A second technique is implemented actively by the customer device; this is in particular the case when the access points operate in “hidden” mode. The customer sends an access point search frame, called PROBE REQUEST frame in the IEEE802.11 standard. The PROBE REQUEST frames contain, among other things, the network identifier (SSID) sought and the MAC address of the customer device. An access point corresponding to the called network which receives a PROBE REQUEST frame responds by sending a PROBE RESPONSE frame which comprises information including: a network identifier (SSID), the MAC address of the access point, the MAC address of the customer device, and communication parameters that can be used by the access point.

When using an illegitimate access point on the radio channel, the attacker normally uses a complete access point spoofing technique: same network name (SSID), same MAC address. However, it does not normally use the same radio channel for radio interference reasons.

To detect an attack, the invention is based on a parameter included in the BEACON frames and the PROBE RESPONSE frames, namely a timestamp. This is mandatory for these two types of frames, it is encoded on 64 bits and is expressed in microseconds, which means that 264 microseconds can be represented (approximately 585 000 years). The timestamp of a frame comprises a time indication relating to the sending of this frame, here comprising the value of a clock of the access point having sent the frame at the time of sending of that frame. The clock is normally set to zero when the access point is started up. The timestamp is generated by the program driving the 802.11 radio card at the time of sending of the frame. It is therefore possible, using this stamp, to know how long ago the access point was started up.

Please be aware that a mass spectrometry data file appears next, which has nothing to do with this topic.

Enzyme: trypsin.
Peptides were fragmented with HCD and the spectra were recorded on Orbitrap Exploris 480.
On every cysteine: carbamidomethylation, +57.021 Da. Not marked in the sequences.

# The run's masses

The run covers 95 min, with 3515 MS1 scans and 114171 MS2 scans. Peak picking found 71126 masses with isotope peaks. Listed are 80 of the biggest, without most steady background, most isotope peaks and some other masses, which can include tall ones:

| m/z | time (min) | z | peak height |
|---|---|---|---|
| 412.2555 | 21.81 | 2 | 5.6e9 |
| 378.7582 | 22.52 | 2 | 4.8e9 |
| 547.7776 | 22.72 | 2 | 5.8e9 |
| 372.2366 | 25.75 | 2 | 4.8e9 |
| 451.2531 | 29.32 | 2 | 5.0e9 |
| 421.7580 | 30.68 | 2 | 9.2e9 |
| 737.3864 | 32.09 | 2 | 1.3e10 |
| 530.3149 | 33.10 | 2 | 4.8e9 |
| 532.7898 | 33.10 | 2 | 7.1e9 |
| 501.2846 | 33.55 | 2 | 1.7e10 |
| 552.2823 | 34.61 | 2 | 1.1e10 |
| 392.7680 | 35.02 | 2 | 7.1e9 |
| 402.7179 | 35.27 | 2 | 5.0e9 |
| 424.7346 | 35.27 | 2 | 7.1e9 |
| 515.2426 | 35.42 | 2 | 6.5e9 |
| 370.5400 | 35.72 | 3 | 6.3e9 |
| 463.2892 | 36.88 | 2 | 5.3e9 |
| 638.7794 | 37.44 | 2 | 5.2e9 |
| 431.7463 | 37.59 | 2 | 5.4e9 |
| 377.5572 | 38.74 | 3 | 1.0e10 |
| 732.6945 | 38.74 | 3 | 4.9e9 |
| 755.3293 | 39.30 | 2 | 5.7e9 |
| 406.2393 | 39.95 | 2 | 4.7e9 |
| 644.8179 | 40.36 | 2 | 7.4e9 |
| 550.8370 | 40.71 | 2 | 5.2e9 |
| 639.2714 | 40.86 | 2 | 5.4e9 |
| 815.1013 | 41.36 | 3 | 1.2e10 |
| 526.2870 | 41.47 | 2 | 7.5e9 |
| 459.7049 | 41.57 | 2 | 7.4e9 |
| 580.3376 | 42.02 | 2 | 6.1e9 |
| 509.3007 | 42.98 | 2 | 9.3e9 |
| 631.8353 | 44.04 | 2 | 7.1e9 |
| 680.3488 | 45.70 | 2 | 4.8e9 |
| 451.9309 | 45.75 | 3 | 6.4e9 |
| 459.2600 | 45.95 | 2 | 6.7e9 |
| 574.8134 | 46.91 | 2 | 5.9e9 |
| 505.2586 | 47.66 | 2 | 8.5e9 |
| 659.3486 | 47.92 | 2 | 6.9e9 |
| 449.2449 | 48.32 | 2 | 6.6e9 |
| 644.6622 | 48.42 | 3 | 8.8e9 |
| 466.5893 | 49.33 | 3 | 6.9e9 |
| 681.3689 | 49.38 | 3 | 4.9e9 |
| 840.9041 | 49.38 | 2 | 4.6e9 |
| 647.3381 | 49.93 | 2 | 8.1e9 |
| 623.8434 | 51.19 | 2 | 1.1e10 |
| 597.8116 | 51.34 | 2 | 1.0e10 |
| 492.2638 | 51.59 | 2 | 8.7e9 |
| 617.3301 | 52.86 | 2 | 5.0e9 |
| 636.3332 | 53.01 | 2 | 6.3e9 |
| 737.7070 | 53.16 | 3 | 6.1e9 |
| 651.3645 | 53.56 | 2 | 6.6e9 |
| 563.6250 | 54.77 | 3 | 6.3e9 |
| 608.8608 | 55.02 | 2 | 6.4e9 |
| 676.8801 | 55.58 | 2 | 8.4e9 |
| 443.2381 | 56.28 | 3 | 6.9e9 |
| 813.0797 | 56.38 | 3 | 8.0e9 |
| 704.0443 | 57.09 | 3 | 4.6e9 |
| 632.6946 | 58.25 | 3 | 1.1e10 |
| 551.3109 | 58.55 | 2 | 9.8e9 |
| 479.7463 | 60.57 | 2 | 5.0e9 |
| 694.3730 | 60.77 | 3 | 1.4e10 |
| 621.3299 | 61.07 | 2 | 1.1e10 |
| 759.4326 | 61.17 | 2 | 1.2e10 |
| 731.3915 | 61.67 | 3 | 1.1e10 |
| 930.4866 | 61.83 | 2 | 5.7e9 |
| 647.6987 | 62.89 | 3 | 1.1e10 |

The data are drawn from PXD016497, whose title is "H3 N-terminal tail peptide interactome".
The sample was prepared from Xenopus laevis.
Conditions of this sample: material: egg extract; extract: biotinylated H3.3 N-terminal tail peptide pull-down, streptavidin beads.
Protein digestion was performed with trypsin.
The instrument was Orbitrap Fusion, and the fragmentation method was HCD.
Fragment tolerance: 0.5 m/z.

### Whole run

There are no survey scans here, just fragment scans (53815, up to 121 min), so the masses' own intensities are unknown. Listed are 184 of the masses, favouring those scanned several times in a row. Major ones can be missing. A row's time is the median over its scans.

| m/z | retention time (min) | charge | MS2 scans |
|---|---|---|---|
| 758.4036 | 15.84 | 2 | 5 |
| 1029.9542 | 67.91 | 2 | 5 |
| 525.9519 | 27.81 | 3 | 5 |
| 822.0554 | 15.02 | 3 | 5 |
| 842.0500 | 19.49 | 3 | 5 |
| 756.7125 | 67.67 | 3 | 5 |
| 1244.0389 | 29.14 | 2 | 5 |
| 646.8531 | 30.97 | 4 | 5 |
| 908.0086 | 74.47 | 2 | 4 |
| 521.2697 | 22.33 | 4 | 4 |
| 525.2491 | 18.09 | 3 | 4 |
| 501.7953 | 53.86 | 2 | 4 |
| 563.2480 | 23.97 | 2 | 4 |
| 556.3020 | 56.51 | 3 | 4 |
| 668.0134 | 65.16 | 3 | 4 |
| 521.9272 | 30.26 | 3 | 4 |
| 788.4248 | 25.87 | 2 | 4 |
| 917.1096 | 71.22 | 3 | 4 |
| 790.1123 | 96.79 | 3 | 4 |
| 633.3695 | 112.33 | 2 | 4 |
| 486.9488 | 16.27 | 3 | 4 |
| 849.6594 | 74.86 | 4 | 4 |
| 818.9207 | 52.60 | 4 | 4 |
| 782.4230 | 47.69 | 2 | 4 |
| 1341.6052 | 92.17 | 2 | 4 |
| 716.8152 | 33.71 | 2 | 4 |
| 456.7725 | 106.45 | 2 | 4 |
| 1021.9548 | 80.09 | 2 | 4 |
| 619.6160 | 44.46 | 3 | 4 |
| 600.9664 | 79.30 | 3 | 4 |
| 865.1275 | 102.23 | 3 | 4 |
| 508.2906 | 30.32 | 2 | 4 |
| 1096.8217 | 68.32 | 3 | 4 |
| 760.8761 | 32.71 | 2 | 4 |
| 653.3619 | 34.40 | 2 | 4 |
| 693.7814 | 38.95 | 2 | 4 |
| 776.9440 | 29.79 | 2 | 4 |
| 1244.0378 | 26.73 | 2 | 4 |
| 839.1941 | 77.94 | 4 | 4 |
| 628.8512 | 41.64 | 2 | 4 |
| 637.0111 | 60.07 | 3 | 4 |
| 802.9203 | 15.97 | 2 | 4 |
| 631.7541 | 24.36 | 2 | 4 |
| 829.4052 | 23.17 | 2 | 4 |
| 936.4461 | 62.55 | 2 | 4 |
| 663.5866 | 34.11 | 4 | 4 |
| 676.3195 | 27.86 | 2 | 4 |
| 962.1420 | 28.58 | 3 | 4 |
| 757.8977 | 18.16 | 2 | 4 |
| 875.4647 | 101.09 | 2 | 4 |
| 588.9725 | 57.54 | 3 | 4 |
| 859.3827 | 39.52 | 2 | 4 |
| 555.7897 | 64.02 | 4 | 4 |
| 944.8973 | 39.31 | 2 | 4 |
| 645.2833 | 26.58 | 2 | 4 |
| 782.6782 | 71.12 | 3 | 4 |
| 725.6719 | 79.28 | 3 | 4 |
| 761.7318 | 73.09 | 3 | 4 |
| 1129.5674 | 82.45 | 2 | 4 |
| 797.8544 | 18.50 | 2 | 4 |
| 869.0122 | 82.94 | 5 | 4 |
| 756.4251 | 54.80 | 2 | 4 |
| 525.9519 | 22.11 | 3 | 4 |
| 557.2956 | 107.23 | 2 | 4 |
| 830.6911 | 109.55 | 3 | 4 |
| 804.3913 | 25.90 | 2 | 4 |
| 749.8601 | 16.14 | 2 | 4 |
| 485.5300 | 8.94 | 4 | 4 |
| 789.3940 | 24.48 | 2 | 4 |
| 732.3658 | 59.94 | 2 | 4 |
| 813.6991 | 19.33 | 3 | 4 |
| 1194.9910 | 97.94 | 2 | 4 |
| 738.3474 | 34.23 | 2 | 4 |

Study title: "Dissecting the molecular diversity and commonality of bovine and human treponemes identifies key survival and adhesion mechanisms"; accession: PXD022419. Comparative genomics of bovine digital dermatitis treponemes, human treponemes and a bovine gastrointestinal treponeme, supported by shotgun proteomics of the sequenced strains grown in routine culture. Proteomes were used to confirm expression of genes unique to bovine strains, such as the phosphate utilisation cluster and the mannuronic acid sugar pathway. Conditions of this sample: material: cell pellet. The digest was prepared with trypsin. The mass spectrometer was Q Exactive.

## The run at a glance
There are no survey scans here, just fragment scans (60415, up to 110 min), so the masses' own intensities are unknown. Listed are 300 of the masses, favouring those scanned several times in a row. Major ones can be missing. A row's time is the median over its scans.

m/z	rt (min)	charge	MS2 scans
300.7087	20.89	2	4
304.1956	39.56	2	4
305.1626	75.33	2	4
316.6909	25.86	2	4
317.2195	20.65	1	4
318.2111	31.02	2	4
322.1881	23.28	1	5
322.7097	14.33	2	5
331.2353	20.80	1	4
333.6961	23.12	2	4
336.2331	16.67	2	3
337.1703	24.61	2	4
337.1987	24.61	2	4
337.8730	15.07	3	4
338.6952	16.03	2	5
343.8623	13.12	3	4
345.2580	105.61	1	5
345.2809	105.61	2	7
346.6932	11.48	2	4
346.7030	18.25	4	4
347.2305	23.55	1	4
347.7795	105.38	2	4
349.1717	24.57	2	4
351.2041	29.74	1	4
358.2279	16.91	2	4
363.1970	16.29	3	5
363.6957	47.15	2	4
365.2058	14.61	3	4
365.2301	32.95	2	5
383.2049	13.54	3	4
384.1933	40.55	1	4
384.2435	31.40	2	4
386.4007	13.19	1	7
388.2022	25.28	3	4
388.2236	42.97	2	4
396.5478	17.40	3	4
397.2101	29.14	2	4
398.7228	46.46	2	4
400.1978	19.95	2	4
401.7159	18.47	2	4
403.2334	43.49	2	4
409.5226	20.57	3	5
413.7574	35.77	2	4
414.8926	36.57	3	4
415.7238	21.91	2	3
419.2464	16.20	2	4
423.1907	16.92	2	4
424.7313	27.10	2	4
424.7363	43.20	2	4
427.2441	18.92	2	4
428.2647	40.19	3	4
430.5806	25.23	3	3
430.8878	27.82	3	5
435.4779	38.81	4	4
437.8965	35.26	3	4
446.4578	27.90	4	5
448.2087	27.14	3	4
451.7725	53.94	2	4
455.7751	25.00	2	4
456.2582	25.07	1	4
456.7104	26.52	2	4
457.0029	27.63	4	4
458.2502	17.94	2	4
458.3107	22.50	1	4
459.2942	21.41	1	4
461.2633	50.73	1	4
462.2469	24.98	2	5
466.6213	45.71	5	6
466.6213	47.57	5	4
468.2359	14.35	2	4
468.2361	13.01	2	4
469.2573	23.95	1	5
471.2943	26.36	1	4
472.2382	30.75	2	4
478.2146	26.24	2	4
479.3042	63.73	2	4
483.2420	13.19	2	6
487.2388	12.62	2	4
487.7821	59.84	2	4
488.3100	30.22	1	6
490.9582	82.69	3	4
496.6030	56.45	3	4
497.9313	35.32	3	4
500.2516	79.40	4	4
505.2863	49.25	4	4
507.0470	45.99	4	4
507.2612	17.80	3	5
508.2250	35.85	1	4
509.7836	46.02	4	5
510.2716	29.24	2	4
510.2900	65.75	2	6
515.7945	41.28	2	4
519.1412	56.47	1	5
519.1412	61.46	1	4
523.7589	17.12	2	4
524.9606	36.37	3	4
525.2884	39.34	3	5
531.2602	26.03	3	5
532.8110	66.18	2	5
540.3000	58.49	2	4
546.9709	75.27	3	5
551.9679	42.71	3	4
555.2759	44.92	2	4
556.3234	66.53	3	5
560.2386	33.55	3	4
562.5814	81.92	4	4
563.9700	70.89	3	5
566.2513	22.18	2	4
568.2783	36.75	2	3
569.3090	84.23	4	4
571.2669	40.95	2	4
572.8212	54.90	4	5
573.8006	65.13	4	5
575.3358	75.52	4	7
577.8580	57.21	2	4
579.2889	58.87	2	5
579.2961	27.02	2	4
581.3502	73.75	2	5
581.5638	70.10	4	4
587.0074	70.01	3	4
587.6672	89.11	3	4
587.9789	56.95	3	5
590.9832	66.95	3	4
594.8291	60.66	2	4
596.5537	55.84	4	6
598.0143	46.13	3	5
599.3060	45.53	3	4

The invention therefore relies on the detection of a difference between the timestamps generated by two access points: one legitimate and the other illegitimate. In practice, if two access points communicate two different timestamps at the same time although they have the same MAC address, it is then possible to distinguish them, and therefore confirm that an attacker is in the process of spoofing the MAC address of a legitimate access point. This is valid for the BEACON frames and the PROBE RESPONSE frames.

In a preferred embodiment, both types of attacks are detected simultaneously. However, it is possible to process the detection of these two types of attacks separately.

To detect attacks using BEACON frames, it should be noted that the BEACON frames are regularly sent by an access point. Each BEACON frame has a timestamp which is incremented by the time between the sending of two frames. Now, the time between two BEACON frames corresponds to a fixed time interval which is indicated by an interval indication (called BEACON INTERVAL in the IEEE802.11 standard) which is included in the frame. Thus, when two BEACON frames are received, it is important to check that the timestamp is indeed incremented by a time corresponding to the BEACON interval. Moreover, it is possible for certain frames to be lost for various reasons. To avoid false alarms due to a loss of frames, it is possible to simply check that the time difference between two frames is equal to a non-zero multiple of the BEACON interval. If two frames are received with the same timestamp, in other words if the time difference between the two frames is zero, it is obvious that the frame has been sent twice, by a legitimate access point and by an illegitimate access point.